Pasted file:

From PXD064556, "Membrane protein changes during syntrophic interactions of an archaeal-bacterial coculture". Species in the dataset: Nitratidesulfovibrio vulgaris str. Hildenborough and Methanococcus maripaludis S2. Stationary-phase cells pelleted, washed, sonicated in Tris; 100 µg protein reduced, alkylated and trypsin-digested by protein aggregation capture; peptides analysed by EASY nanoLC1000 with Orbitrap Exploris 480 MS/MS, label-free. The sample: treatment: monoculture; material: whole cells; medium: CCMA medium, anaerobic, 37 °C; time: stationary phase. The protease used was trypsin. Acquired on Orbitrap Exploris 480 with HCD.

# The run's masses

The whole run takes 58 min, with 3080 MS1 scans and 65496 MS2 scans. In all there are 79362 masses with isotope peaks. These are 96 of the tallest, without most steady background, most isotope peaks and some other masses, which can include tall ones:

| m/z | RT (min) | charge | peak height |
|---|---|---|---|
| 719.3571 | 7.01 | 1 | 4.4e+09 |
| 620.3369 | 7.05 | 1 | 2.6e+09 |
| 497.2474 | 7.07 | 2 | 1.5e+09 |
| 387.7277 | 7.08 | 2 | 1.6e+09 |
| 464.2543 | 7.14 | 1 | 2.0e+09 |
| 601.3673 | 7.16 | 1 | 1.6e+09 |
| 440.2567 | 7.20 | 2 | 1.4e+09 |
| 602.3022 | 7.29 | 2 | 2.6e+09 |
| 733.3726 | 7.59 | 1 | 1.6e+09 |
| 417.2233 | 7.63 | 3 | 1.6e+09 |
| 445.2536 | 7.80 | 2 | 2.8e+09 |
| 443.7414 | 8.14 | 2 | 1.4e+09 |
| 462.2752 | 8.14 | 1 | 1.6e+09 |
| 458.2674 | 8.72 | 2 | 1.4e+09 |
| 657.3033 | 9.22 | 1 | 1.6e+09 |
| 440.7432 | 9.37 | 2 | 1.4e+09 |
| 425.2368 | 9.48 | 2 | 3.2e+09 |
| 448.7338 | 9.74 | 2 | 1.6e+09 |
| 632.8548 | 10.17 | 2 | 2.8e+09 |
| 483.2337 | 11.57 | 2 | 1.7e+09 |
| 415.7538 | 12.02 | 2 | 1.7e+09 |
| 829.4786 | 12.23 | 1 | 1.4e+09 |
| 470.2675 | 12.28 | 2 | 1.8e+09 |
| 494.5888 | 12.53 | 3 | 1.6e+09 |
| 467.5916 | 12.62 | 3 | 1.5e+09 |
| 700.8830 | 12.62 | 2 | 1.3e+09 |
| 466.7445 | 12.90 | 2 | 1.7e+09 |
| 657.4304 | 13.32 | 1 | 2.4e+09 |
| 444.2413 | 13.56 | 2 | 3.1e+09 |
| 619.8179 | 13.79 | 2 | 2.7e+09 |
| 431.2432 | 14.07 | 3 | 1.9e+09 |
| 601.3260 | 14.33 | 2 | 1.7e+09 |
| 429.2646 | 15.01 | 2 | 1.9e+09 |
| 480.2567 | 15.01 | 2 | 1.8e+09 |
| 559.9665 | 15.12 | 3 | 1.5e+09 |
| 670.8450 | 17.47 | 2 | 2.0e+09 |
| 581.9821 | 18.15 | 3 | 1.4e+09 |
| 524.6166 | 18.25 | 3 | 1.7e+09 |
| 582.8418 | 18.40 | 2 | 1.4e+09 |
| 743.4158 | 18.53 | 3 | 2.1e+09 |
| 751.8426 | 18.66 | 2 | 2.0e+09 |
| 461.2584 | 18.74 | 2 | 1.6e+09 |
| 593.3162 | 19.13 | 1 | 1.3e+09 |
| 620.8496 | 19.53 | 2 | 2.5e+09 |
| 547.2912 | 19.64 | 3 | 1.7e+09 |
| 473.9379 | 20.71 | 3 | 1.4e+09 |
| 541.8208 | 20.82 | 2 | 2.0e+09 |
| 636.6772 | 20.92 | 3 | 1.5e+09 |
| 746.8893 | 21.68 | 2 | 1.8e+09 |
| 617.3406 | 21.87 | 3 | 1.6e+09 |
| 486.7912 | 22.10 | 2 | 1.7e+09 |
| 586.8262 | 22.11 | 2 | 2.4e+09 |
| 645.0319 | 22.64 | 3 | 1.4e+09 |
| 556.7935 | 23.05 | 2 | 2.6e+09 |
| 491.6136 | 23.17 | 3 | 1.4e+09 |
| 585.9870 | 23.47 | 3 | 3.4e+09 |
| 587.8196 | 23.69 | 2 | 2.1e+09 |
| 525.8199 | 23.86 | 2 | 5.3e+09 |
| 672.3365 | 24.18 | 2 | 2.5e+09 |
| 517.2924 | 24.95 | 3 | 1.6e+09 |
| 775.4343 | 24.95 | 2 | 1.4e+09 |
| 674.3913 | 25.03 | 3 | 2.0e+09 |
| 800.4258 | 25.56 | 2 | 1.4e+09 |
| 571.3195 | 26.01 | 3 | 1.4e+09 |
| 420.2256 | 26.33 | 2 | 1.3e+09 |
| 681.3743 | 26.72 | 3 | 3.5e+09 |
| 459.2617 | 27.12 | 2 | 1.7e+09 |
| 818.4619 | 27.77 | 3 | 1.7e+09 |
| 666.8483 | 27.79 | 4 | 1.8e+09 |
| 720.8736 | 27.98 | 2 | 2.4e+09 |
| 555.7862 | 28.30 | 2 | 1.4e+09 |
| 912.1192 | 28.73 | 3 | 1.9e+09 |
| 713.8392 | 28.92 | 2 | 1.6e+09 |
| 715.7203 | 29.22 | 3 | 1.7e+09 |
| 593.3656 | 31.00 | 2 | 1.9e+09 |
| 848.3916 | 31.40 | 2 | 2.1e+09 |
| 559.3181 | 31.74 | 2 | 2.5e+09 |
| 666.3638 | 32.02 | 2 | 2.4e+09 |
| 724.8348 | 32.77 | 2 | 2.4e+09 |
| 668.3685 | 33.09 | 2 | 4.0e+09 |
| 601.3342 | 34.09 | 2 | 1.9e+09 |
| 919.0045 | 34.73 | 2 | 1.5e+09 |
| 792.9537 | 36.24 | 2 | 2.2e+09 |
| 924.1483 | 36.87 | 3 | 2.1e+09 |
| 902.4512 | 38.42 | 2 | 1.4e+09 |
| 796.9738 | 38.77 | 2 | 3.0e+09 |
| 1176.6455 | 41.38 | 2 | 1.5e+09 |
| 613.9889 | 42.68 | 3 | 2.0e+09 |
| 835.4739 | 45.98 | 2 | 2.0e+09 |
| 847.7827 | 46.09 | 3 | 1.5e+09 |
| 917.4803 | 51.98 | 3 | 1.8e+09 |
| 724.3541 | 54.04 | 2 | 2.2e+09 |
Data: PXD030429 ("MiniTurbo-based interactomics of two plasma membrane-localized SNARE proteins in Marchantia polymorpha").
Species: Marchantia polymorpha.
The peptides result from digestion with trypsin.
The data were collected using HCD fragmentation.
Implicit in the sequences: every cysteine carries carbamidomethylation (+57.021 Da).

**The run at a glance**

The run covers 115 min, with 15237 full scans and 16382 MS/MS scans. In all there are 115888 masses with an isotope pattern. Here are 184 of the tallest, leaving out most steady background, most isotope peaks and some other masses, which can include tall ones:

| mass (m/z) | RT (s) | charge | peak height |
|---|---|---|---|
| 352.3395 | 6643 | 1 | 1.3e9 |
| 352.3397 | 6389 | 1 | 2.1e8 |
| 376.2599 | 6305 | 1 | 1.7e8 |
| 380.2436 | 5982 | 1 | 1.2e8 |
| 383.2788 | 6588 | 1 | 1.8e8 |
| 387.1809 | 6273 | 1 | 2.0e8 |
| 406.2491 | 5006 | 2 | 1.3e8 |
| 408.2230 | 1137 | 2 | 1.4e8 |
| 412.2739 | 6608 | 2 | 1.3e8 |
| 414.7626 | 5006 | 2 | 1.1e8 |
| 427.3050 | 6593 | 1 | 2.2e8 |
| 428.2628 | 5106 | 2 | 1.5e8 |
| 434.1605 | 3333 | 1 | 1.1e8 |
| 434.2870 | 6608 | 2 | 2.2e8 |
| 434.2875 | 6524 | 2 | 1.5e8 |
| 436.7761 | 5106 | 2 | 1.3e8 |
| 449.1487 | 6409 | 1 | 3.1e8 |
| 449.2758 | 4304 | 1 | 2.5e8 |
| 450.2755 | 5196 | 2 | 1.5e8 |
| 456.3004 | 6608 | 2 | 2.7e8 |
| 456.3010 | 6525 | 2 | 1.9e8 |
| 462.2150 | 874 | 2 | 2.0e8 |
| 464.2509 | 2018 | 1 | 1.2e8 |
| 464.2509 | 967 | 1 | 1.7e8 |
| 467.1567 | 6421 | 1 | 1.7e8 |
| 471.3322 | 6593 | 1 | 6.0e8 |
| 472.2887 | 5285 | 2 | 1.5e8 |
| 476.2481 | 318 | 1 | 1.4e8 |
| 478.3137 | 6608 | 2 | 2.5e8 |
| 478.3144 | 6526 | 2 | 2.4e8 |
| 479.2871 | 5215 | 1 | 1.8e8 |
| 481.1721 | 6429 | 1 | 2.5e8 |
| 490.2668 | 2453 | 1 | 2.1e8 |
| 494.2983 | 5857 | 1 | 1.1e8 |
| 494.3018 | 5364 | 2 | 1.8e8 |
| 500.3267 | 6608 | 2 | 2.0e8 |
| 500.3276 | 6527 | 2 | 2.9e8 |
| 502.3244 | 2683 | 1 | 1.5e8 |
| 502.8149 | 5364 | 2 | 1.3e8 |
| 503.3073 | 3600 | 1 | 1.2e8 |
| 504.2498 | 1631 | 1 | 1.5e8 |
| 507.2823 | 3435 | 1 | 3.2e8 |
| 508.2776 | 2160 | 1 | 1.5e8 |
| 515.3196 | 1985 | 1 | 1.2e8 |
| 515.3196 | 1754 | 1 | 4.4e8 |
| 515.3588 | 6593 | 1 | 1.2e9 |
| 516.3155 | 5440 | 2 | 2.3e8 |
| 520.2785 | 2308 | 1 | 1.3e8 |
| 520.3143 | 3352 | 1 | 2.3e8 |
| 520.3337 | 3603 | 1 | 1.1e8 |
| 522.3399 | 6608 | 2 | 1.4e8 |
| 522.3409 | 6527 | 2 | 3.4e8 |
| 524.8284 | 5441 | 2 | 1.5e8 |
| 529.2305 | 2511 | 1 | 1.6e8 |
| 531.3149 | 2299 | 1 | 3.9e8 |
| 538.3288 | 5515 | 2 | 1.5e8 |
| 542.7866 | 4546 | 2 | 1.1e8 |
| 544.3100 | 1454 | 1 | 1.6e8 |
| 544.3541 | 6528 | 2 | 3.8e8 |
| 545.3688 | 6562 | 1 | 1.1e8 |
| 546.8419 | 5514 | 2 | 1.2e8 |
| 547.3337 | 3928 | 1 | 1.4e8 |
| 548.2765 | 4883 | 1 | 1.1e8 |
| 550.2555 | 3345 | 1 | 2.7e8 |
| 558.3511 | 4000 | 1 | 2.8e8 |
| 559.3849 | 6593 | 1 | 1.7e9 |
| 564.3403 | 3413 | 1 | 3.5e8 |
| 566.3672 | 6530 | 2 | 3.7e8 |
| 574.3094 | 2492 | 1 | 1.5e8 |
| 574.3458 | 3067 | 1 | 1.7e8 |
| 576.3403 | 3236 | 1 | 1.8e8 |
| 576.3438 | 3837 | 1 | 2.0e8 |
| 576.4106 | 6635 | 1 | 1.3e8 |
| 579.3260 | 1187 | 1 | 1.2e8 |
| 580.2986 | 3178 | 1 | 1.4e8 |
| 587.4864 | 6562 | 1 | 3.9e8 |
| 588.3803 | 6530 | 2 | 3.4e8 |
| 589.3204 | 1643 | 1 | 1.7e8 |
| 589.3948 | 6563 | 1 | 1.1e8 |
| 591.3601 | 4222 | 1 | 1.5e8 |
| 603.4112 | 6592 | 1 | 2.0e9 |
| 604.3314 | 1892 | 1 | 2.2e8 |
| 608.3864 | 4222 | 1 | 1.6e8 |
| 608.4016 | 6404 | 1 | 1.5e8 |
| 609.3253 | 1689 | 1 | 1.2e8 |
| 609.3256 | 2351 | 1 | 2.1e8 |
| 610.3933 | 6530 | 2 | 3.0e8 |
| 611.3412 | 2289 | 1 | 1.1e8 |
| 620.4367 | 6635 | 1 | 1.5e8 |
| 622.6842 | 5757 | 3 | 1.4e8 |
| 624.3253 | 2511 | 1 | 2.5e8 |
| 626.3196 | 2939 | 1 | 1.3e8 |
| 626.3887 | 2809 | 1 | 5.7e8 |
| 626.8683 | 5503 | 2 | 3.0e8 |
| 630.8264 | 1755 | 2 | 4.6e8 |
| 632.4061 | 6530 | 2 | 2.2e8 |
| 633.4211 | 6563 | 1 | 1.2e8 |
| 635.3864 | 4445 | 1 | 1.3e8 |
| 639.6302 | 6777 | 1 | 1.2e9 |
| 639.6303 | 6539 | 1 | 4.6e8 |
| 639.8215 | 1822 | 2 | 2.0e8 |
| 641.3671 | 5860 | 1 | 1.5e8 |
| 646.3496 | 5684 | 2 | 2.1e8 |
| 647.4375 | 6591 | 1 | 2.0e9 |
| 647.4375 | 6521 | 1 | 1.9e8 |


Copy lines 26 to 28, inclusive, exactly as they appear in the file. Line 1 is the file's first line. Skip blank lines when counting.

| 415.7538 | 12.02 | 2 | 1.7e+09 |
| 829.4786 | 12.23 | 1 | 1.4e+09 |
| 470.2675 | 12.28 | 2 | 1.8e+09 |